Overview and Philosophy

ENGL 1100 and 1120 are sequential. The writing skills students develop in ENGL 1100 are carried over to ENGL 1120 and serve as a foundation for the more difficult writing assignments students will encounter. Thus, ENGL 1100 establishes the rhetorical framework for writing in the university setting, focusing on expository writing and critical analysis of written texts. It provides students with a sound approach to writing and reading non-fiction texts and introduces students to the writing process. ENGL 1120 continues the emphasis on the writing process, giving students practice in using more complex stages. The emphasis here is on research and argumentation, culminating in the writing of a research paper.

Statement of Composition Philosophy

Learning to write and read well are complementary activities and thus parallel learning objectives. The governing assumption of a writing course is that improvement in both is possible. Thus, exposure to the rhetorical nature of writing and reading plays a significant part in a student’s development as a writer. Successful learning therefore requires that students be given ample opportunities to write in an environment that is challenging but also supportive.

Writing and reading are kinds of thinking: improvement in one is connected with improvement in the other. Students therefore need to develop strong writing and reading skills, including exposure to writing and reading processes, if they are to become thoughtful writers and perceptive readers. Responsible composition pedagogy should help students learn these processes.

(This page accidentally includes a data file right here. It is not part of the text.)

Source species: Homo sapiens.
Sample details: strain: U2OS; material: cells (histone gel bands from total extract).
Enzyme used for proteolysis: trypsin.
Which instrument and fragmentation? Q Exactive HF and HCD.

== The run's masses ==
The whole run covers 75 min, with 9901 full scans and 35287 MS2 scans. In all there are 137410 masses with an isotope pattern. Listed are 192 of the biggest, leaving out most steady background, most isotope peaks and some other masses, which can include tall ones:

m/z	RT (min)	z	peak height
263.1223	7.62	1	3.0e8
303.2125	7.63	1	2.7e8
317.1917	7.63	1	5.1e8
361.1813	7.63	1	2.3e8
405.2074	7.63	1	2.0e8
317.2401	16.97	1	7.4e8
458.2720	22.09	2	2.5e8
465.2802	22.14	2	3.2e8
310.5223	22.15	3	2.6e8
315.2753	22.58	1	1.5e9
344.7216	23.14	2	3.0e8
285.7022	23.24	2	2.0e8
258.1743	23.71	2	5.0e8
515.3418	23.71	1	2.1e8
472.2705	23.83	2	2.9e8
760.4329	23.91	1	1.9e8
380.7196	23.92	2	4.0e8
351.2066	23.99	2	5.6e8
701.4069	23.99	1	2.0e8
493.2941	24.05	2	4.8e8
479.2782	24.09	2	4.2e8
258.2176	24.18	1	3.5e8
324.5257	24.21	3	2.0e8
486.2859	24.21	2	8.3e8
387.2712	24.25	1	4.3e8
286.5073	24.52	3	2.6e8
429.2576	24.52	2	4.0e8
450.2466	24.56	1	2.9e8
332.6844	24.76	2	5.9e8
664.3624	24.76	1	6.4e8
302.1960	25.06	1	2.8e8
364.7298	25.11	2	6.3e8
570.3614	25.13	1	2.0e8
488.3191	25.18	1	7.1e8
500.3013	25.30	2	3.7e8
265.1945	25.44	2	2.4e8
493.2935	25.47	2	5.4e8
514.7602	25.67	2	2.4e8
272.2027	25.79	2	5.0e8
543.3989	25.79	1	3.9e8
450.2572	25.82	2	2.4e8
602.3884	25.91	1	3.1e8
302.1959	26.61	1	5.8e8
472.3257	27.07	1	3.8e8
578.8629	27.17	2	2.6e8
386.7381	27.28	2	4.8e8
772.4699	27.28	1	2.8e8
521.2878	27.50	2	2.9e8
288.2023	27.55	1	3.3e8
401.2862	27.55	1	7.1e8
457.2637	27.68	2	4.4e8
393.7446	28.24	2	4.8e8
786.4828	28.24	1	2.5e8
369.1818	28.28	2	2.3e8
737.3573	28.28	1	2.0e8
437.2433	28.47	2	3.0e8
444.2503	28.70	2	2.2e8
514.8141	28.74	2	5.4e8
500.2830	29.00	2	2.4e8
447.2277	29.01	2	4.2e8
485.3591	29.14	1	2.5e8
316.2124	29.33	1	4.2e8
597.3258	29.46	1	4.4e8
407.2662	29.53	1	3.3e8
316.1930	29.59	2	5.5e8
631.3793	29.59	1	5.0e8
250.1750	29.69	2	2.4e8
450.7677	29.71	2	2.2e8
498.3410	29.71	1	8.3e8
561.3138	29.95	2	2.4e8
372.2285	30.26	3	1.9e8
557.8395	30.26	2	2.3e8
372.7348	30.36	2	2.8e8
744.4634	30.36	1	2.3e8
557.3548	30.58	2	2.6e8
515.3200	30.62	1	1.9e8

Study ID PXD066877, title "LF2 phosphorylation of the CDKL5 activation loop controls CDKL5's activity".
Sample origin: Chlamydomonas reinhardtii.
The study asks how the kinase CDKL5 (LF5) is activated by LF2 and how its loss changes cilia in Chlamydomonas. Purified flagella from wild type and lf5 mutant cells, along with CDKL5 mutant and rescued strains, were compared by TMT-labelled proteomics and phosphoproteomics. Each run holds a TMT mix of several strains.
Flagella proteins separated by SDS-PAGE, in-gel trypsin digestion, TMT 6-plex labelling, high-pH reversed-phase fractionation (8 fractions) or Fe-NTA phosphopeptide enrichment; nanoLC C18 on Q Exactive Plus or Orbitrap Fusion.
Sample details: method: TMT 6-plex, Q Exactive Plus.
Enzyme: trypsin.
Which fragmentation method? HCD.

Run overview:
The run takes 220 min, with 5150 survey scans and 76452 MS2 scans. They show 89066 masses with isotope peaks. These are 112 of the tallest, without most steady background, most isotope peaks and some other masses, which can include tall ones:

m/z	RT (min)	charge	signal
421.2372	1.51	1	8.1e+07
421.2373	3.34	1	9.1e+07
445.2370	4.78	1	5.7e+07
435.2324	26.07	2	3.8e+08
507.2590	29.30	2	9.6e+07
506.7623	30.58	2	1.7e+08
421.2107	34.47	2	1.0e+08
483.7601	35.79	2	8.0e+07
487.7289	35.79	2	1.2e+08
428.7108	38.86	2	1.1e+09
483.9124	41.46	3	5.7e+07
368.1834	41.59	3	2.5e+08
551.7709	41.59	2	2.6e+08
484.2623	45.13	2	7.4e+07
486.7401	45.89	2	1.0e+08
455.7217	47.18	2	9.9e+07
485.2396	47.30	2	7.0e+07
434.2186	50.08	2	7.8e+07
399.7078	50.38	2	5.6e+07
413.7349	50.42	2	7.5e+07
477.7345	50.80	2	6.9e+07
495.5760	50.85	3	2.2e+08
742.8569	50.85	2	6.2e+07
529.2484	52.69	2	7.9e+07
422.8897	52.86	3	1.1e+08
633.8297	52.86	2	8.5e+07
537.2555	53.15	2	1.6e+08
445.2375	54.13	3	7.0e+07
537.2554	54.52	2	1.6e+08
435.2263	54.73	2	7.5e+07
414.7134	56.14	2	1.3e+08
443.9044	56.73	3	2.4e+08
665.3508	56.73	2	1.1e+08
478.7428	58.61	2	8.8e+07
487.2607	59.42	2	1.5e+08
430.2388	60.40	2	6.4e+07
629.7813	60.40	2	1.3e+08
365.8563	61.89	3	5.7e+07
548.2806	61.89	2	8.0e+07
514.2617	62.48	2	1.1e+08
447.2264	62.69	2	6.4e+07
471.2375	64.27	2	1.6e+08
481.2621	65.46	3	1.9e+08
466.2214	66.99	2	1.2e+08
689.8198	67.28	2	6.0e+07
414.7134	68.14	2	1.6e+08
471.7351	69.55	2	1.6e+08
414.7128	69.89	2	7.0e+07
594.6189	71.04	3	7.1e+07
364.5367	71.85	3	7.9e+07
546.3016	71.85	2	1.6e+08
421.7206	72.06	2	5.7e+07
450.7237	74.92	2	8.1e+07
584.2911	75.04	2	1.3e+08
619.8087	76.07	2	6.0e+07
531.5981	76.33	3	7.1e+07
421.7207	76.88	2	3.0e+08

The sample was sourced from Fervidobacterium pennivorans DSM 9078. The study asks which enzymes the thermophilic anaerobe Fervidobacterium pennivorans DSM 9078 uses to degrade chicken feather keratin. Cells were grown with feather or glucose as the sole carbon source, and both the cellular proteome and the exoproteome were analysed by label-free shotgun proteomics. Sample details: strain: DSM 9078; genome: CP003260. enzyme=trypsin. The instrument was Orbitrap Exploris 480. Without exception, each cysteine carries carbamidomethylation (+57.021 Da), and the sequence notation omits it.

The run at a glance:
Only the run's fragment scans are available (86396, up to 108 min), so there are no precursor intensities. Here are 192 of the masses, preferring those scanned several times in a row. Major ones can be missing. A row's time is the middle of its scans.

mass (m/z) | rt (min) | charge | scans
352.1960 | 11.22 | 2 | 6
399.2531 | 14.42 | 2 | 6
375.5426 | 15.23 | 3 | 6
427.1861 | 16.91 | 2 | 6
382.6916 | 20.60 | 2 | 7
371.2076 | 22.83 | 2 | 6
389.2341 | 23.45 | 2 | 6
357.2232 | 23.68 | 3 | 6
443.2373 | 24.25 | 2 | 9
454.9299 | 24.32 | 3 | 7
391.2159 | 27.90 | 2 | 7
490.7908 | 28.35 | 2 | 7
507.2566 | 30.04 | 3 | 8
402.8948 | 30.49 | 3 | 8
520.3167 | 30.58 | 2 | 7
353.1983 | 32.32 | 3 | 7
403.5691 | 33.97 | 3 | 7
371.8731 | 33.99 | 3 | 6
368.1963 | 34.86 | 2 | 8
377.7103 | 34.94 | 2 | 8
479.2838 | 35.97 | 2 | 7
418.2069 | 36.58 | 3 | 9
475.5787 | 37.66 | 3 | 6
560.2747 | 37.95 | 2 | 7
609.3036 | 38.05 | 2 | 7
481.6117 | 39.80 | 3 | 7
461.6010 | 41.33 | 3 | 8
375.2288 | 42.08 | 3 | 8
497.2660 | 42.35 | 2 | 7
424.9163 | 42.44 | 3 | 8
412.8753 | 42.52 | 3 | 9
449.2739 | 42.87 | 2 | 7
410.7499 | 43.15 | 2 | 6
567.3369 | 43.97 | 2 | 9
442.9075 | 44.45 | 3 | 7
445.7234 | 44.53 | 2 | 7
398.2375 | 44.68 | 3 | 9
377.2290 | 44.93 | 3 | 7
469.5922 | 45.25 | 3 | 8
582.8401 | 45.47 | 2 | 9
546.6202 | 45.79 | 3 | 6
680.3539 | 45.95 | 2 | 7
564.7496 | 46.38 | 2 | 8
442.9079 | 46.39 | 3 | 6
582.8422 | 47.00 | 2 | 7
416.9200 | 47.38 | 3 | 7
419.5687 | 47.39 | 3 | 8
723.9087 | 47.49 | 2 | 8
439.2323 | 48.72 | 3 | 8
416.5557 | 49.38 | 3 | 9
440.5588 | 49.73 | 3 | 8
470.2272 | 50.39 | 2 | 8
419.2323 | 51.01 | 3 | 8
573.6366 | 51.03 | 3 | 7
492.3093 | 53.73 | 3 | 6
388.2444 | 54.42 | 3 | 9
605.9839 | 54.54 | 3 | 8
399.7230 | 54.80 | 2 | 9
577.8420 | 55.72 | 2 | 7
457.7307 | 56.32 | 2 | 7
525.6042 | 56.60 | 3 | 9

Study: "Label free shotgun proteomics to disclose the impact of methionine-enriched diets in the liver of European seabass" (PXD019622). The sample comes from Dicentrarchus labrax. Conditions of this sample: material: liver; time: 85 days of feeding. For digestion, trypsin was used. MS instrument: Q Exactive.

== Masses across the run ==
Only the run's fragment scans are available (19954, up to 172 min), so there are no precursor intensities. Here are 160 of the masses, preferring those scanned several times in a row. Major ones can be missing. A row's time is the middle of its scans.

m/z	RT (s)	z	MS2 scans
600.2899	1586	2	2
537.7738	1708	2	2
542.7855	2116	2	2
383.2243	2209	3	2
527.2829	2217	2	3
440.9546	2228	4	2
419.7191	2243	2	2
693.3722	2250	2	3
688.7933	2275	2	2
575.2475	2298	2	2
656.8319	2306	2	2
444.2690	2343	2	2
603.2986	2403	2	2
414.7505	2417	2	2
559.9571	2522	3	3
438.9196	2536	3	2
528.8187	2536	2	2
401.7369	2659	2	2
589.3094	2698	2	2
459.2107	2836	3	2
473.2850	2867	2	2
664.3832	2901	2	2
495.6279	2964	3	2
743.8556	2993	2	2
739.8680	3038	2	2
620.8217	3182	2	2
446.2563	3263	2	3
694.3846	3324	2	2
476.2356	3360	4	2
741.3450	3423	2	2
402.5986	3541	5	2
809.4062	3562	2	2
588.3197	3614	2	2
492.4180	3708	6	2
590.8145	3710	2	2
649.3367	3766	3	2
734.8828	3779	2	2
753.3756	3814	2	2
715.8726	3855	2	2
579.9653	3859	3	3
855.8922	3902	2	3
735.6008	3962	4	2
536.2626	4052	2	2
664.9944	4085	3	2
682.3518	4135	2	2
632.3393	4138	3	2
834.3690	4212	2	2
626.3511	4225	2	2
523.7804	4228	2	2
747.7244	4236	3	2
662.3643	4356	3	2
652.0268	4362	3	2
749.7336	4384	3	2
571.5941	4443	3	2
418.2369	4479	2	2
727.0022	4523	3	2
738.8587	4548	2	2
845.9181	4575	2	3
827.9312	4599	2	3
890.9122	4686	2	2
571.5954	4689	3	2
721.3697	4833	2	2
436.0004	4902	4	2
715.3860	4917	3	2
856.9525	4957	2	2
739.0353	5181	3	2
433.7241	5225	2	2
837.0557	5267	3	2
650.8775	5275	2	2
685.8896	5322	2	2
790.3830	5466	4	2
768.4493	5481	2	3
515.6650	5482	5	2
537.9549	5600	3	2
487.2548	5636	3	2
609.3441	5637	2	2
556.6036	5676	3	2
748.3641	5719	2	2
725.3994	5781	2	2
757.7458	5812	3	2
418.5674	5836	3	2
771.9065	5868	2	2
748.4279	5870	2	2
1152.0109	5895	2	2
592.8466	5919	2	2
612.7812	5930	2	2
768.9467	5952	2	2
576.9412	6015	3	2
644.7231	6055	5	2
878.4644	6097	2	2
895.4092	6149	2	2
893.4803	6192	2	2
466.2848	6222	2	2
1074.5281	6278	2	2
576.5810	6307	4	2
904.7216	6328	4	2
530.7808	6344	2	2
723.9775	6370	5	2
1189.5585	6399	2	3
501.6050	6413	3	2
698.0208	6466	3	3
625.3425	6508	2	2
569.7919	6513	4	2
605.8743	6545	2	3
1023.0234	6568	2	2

In a freshman writing course, the reading and writing processes students learn should prepare them for the reading and writing they can expect in other college courses. Instruction should be tailored accordingly: specifically, reading non-fiction prose and writing non-fiction essays.

Instruction in writing is also an important part of students’ intellectual development and helps prepare them for participation in society beyond college. It is an essential part of students’ introduction to the rights and responsibilities of citizenship in a democracy. As such, writing can be construed as a private and social act. As a private act, it helps students know themselves better as writers and thinkers and become more confident in expressing themselves. As a social act, it helps students establish their presence in the world, acknowledge the presence of others, and make their thoughts known in responsible and ethical ways.

For more information

Frank Walters

Frank Walters, Associate Professor
Director of Composition
waltefd@auburn.edu
9012 Haley Center
(334) 844-9012

Office Hours

  • Monday 10:00-11:00
  • Tuesday 10:00-12:00
  • Wednesday 10:00-11:00
  • Friday 10:00-11:00

Last Updated: May 11, 2012